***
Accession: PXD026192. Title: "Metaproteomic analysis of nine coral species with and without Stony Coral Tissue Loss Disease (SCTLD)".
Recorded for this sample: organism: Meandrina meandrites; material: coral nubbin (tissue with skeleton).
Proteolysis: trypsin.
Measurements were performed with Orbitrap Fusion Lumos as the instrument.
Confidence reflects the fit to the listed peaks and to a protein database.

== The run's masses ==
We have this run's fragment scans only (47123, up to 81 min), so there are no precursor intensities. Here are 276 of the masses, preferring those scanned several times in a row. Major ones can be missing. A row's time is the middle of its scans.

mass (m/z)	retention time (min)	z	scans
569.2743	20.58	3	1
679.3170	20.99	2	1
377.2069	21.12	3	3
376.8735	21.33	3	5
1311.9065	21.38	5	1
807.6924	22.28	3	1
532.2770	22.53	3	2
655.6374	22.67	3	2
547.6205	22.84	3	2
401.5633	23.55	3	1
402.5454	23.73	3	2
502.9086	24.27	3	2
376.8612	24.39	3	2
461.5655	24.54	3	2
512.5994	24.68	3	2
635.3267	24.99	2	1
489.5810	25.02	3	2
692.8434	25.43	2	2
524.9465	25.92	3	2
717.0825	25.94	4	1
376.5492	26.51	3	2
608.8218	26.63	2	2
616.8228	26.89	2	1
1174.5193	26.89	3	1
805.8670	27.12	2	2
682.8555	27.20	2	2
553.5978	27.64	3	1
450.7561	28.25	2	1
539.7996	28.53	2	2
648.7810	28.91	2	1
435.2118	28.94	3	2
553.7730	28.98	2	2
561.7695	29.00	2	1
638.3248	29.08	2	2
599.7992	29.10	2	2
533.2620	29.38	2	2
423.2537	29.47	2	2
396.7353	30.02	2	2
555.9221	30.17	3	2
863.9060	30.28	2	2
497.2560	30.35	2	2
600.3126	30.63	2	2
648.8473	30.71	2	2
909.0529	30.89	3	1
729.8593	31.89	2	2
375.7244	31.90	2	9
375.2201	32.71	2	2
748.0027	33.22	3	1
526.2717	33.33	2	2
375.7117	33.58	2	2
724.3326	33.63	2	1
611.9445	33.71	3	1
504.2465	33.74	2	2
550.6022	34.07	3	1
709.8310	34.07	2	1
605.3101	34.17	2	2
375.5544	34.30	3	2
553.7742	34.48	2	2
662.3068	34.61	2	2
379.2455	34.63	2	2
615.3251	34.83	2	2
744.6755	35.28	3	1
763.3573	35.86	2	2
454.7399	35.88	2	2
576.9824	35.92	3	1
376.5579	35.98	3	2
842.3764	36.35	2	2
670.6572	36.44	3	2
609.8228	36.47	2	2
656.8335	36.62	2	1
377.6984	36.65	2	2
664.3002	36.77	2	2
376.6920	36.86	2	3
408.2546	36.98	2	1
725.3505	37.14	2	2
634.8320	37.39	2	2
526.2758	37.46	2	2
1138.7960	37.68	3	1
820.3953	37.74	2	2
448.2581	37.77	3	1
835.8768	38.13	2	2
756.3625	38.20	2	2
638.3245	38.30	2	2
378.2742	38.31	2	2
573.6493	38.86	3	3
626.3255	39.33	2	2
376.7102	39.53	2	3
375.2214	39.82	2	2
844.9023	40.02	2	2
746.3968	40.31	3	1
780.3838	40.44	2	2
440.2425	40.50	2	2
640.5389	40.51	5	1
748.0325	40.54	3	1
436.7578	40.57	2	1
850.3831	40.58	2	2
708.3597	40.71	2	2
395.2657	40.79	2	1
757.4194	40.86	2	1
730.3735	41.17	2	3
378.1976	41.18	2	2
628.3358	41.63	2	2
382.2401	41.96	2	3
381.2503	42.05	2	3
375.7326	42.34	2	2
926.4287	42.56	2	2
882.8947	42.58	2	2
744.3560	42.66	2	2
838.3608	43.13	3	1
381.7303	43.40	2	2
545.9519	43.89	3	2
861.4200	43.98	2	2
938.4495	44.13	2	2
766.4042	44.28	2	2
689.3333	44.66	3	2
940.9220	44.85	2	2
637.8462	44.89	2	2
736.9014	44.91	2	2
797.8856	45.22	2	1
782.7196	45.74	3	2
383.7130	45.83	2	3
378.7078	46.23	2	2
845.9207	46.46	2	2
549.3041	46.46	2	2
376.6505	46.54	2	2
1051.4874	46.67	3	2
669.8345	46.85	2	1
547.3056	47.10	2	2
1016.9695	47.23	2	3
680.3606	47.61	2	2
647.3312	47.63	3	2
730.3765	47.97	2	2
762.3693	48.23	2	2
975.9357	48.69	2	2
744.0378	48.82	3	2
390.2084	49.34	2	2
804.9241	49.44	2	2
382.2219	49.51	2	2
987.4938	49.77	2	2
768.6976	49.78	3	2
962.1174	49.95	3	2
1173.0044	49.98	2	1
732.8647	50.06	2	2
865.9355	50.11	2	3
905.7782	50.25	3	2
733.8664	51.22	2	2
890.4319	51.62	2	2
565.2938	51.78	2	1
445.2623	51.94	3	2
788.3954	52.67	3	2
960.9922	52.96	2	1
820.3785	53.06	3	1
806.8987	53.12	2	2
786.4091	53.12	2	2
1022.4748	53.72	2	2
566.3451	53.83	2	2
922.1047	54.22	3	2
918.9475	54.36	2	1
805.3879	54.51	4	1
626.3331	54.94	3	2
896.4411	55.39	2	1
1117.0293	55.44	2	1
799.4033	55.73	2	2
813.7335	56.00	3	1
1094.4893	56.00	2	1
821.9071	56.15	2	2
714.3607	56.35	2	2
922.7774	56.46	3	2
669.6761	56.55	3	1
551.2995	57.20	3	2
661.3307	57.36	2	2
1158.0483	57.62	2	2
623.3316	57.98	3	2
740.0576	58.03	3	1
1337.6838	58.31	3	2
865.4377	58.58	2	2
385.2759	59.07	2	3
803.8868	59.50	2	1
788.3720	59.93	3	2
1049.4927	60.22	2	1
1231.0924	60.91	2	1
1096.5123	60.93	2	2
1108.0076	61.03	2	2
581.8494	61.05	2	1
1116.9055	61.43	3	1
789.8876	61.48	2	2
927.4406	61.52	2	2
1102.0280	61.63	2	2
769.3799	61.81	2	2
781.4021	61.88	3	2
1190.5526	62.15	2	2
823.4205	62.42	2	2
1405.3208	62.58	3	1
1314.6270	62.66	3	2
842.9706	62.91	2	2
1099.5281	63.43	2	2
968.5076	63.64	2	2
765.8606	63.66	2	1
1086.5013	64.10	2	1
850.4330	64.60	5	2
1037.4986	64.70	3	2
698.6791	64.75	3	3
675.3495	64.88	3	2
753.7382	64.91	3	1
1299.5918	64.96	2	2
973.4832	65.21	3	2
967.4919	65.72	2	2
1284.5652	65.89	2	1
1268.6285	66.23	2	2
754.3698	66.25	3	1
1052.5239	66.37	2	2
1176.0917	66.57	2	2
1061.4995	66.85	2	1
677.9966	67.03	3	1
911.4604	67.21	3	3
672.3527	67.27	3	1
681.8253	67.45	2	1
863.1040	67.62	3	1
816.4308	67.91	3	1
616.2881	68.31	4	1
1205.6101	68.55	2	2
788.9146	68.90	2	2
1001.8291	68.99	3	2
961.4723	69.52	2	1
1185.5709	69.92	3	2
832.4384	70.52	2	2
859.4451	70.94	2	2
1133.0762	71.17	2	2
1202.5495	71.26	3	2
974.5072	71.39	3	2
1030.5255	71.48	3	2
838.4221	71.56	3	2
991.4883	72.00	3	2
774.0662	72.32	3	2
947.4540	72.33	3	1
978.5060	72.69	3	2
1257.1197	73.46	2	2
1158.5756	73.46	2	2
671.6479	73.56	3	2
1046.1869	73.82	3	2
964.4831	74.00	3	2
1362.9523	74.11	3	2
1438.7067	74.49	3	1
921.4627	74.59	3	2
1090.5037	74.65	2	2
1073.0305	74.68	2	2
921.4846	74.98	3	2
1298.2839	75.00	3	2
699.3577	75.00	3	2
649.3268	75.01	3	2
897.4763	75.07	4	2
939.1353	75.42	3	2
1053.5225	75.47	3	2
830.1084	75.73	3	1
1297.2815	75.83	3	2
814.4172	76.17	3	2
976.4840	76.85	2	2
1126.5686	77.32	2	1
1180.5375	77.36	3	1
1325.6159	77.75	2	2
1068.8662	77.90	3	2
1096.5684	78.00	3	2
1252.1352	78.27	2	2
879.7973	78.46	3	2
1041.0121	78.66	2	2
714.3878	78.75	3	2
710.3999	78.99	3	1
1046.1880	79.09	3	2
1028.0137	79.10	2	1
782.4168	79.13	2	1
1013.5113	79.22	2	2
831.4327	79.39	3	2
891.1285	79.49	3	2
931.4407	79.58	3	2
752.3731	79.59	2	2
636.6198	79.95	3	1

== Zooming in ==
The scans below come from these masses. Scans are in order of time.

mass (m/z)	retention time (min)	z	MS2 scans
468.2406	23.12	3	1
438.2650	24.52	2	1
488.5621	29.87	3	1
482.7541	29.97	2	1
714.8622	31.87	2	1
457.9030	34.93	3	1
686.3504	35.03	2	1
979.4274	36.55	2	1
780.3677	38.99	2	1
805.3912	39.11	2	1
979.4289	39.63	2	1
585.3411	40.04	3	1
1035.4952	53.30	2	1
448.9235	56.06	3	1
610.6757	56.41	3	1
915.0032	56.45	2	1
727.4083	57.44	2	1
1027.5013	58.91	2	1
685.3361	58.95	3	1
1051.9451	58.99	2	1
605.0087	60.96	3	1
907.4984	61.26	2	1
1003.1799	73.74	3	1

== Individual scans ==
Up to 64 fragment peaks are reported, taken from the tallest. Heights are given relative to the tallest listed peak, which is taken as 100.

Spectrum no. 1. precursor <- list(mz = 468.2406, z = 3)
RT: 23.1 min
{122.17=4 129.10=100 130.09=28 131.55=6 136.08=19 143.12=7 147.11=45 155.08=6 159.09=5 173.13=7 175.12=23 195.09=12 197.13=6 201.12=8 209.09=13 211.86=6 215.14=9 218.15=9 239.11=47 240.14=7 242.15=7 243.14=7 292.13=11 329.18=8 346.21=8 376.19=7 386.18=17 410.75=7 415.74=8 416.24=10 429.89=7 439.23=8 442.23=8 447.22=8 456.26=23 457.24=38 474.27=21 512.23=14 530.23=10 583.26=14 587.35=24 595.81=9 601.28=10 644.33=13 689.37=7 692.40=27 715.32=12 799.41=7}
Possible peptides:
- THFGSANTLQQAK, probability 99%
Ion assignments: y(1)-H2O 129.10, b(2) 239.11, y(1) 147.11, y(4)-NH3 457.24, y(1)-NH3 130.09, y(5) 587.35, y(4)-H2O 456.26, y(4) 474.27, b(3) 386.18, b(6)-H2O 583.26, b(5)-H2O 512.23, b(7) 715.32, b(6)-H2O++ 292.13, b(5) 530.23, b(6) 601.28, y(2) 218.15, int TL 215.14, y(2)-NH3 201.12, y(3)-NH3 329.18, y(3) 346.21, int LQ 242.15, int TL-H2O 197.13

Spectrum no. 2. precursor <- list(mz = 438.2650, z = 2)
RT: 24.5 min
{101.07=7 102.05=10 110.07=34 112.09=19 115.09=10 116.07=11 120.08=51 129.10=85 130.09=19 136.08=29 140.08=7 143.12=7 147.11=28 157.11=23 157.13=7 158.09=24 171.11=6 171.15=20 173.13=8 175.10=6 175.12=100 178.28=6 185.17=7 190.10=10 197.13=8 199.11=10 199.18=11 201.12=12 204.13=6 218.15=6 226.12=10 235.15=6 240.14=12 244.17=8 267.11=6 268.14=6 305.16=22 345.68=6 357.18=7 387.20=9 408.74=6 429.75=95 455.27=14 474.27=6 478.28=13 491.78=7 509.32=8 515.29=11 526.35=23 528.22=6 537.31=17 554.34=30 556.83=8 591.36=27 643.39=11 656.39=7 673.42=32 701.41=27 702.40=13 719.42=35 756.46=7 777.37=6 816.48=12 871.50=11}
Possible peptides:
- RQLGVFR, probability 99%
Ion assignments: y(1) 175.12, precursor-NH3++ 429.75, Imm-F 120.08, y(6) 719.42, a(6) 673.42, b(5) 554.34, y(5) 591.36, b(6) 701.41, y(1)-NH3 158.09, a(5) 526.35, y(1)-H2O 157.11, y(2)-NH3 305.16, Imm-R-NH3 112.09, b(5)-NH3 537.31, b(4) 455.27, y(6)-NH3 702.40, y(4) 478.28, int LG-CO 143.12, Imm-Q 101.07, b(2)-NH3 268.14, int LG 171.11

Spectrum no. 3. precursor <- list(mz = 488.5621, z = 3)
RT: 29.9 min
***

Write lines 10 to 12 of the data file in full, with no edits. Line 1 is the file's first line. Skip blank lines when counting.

679.3170	20.99	2	1
377.2069	21.12	3	3
376.8735	21.33	3	5